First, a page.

Four Key Steps To Prepare Your IT Staff For Automation

Prepare Your IT Staff For Automation

Mind the gap between the vision of automation and the reality

Automation of IT procedures and services holds the promise of bringing tremendous efficiencies to the organization. Being able to deploy automatically, update, and repair your IT infrastructure according to approved and consistently applied procedures is key to realizing the full potential of cloud computing. Without functioning automation and orchestration procedures on the back end, all the innovation on the front end with software-as-a-service and agile, cloud-enabled applications is like trying to implement a state of the art command center supported by a bunch of frantic IT guys in the back room running on ever-accelerating treadmills.

A better long-term strategy would be to implement automation aligned with effective IT service management. This is the path you will need to navigate, but, don’t assume it’s going to be a walk in the park. Unless you tightly integrate your technology with associated processes and procedures, automation can set loose any number of devils from the details within your IT environment.

I know this from experience. Within every IT infrastructure, there are so many layers accessible by so many people with a wide range of skills and intentions that you need to approach automation very carefully.

Here are four key steps you need to take to prepare your IT environment and your staff for automation:

Learn to walk before you run

  • The best way to get hands-on experience with automation is to begin with purpose-built tools that are easy to deploy, access and use. Don’t rush into the assortment of one-size-fits-all tools in the market. Without the experience, the wide array of capabilities of big tools can be overwhelming. Give yourself time to develop some understanding of what automation can do for your IT organization before you commit to a more systemic automation approach implicit in a comprehensive toolset. Start by implementing automation on a small scale, and use that direct experience to help you evaluate which capabilities you really need. Before you throw the harness over a big toolset, you need to understand strategically what you want to accomplish.

Avoid Obstacles 

  • Look for firewalls and other obstructions that could prevent automation from reaching specific areas of your IT environment. If you access a multi-tenant cloud, you have the advantage of separate environments running on shared resources, but you have also walled off each of those environments from the reach of automation. Automation has the potential to give your systems an intelligent way to respond to changing demands and capacities, but the intelligence has to come from you. Automation can’t think for itself. If you don’t tell it about the firewall, or any other impediment, the best automation script will run right into the wall.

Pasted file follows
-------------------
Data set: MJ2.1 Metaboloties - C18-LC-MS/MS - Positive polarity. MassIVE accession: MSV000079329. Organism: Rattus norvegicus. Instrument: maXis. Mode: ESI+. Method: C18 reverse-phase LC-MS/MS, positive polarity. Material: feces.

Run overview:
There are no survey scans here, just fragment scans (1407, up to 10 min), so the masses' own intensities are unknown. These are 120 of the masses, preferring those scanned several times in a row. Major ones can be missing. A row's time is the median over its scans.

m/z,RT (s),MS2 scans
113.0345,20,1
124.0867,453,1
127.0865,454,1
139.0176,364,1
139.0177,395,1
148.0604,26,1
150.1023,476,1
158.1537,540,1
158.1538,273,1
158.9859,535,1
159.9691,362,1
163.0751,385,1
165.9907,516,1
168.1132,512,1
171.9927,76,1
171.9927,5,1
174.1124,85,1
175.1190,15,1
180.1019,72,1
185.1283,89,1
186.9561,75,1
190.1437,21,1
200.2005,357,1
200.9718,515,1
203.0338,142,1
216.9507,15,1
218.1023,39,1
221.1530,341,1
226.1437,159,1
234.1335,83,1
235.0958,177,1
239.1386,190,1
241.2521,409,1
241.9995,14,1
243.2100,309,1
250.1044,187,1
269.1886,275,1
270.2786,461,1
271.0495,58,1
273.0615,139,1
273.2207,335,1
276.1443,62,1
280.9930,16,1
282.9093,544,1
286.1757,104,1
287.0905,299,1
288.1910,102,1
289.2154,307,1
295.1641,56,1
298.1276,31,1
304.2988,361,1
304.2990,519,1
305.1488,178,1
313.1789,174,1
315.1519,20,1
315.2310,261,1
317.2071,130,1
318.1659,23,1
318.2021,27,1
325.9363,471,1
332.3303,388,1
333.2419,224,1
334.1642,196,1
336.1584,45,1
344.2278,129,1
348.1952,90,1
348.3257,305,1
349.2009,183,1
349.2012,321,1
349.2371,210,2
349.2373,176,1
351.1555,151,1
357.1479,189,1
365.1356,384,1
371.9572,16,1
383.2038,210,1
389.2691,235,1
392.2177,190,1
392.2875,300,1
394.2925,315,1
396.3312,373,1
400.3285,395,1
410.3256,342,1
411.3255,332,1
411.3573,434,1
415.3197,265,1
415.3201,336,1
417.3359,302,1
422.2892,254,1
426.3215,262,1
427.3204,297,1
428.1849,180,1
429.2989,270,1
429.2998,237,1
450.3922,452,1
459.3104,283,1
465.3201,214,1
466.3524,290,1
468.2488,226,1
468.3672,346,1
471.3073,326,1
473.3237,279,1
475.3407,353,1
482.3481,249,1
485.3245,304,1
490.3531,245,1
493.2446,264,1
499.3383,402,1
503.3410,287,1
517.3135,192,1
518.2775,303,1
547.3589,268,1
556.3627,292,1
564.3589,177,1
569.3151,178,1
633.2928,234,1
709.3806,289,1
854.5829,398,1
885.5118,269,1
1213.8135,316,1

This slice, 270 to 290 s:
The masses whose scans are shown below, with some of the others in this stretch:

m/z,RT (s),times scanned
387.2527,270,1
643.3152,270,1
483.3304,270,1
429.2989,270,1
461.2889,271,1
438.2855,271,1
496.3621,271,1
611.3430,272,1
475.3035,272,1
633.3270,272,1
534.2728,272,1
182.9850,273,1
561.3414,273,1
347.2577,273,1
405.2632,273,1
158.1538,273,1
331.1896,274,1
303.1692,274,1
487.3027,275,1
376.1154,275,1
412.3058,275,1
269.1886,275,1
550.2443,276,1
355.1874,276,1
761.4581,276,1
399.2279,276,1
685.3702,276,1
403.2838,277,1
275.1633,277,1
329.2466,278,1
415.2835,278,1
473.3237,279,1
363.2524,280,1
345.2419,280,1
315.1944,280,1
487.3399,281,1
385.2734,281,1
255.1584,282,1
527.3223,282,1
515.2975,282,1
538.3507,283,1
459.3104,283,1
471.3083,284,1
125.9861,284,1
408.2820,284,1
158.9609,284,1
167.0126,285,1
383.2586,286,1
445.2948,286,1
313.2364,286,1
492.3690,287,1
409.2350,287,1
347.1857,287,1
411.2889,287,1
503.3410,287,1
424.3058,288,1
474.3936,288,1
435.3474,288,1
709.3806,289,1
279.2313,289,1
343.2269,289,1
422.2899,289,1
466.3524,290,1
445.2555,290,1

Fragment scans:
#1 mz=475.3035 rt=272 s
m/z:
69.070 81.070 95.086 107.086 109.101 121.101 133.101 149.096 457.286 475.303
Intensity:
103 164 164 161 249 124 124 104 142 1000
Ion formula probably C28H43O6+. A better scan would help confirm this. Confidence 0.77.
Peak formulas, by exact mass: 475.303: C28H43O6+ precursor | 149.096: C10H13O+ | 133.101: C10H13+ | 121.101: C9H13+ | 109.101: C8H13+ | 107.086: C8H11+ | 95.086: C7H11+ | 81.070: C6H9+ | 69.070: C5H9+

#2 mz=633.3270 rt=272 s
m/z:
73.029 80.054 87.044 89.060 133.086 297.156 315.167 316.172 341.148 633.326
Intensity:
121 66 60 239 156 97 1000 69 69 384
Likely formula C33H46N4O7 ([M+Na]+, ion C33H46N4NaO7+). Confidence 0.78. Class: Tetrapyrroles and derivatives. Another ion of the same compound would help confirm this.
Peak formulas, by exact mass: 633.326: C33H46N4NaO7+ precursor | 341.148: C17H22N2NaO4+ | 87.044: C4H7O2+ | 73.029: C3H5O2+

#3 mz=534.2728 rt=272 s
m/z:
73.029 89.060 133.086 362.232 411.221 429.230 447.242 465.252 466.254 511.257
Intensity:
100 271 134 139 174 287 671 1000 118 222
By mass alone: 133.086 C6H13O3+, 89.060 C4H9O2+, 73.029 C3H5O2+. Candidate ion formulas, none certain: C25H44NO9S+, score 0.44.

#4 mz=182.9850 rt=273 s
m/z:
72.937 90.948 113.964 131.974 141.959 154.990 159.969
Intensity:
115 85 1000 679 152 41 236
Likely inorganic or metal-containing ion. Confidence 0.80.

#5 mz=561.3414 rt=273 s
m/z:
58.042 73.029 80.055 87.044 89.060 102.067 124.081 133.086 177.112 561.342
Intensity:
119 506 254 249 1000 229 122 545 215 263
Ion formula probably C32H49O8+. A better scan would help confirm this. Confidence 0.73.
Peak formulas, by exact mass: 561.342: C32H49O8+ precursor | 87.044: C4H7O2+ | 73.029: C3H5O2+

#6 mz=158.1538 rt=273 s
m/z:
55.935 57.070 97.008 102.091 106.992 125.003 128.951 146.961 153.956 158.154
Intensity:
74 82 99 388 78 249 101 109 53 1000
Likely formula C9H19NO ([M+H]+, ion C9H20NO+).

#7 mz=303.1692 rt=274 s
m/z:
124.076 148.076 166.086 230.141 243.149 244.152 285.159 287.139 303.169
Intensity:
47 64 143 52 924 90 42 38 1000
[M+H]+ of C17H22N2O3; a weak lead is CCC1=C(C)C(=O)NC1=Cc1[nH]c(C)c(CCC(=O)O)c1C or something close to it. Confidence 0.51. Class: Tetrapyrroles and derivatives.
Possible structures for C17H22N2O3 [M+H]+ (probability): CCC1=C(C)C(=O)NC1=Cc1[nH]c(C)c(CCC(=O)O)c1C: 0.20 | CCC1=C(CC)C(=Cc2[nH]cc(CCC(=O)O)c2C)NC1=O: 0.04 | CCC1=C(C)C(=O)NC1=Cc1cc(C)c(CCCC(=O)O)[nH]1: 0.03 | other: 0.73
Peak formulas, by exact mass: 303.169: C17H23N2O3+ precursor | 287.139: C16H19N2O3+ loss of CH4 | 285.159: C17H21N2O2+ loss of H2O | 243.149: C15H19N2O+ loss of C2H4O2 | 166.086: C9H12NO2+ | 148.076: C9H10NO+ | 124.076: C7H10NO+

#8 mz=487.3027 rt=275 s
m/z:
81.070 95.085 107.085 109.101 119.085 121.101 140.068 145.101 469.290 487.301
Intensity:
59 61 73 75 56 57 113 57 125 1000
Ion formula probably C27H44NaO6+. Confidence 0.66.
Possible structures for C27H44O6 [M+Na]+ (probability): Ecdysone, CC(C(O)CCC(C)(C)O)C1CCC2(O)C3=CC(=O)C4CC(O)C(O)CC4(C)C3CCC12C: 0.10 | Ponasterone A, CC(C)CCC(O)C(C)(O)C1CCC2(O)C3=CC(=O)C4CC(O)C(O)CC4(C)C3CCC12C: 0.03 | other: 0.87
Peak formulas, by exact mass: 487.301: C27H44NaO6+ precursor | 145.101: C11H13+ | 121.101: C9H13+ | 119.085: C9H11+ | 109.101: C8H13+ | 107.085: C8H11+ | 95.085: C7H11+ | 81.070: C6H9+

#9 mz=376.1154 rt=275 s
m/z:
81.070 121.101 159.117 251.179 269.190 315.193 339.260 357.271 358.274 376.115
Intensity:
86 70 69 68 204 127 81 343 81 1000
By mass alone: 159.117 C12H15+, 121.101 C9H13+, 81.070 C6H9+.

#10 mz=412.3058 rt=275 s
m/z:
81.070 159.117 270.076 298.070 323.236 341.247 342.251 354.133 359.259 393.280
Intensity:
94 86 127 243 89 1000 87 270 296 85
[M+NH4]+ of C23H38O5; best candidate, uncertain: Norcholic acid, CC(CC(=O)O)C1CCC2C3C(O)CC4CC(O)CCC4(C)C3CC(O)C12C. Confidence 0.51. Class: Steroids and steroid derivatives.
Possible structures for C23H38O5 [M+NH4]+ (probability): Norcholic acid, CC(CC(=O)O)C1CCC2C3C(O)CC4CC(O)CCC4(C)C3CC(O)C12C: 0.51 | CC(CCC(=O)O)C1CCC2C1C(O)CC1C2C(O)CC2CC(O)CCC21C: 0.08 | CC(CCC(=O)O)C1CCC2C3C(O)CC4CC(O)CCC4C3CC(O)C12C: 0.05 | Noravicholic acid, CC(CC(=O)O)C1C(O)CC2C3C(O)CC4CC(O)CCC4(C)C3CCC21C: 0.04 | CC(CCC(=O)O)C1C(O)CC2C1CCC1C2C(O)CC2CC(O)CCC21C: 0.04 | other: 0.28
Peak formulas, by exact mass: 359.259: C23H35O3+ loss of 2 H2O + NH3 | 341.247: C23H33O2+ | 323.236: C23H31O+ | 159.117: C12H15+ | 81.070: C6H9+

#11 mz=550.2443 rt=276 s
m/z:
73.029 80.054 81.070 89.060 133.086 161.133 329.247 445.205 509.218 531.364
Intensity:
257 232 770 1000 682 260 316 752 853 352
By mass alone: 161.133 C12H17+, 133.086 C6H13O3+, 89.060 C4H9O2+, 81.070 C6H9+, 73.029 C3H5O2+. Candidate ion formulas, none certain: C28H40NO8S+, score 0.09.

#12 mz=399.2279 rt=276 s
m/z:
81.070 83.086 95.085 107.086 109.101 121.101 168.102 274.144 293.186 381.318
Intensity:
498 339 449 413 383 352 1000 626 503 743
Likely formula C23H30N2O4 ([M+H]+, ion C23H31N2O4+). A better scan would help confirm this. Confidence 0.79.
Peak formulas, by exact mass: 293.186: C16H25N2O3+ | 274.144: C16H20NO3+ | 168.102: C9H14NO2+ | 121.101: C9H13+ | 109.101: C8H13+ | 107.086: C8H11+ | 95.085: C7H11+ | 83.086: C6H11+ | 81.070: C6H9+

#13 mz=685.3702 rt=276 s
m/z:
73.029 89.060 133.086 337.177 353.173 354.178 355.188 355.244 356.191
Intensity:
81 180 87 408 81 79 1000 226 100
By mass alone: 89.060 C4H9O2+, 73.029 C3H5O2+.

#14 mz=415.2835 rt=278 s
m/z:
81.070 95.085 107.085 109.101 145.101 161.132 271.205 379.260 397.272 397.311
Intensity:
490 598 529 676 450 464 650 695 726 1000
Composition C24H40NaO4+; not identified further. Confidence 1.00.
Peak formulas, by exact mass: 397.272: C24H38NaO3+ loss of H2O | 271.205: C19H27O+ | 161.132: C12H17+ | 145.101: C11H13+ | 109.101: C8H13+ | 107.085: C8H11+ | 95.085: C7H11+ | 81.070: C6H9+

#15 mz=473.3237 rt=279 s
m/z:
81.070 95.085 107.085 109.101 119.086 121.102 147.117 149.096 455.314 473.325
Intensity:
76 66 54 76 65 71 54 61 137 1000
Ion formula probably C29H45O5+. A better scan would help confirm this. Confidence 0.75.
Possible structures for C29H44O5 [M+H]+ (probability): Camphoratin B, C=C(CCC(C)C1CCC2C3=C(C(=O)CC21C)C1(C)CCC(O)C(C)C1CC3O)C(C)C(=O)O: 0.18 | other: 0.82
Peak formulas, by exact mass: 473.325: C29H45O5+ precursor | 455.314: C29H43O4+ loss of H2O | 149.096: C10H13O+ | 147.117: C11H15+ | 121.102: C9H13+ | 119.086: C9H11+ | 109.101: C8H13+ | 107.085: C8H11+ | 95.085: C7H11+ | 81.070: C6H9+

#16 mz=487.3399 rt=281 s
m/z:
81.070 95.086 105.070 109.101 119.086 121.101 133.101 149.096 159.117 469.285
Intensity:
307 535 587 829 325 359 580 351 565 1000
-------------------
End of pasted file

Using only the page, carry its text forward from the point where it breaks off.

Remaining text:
Centralize Information

  • Look for existing processes that have built in inefficiencies. A classic example is the necessity of faxing documents for non-electronic approvals. It may be great for controls but it’s very clunky to use. If the process isn’t efficient, it isn’t going to be much improved by automation. It’s often not a technical issue. You may have a contract that requires some manual process between steps. Or you may have billing information that is isolated from the system you are automating. Automation can do a lot of things, but it can’t walk over to your accounting office and ask for data that only lives on your CFO’s laptop. You need to centralize information and have one source for the truth.

Untie The Knot

  • Look for existing controls that would conflict with automated procedures. Controls are great, but they can also be problems that need to be worked around. A good example is monitoring. You may automate a procedure for the user to turn off a Windows server, but, if you have monitoring in place, you will end up sending high-urgency alerts when the server is shut down unless you have a way to suspend monitoring as part of the automation. Basically, the left hand has to know what the right hand is trying to do, or it will have a tendency to undo it…or worse. As the scope of your automation effort expands, you have to carefully untie the knots of processes within your IT environment. Eventually, you’ll need to know everything about everything.

All these things I say with great pain because I have bumped into each one of them. Automation is an adventure. Prepare to run into the unexpected somewhere along the way.

And that’s just looking at the technical issues. Automation has to take into account all the technical complexities within your IT environment. It also has to be rolled out with a high degree of diplomacy if it is to earn the support of your IT team. Automation has the potential to free technologists and others from repetitive and/or mundane aspects of their jobs—which seems like a good thing. Eliminating aspects of what employees do for a living, however, can also make them very uneasy.

My next column will provide some guidelines to help you navigate the challenges you will encounter on your automation journey. As with any journey, setting out is not without risks, but it’s not as if you can decide to stay safe at home with the status quo. Ever increasing demands on the performance, flexibility, responsiveness, security and financial accountability of your IT environment leave you no realistic choice but to set out from wherever you are on an IT Transformation Journey toward the goal of a fully-realized, self-service cloud environment for your organization. It needs to be in your future.

By Brian Day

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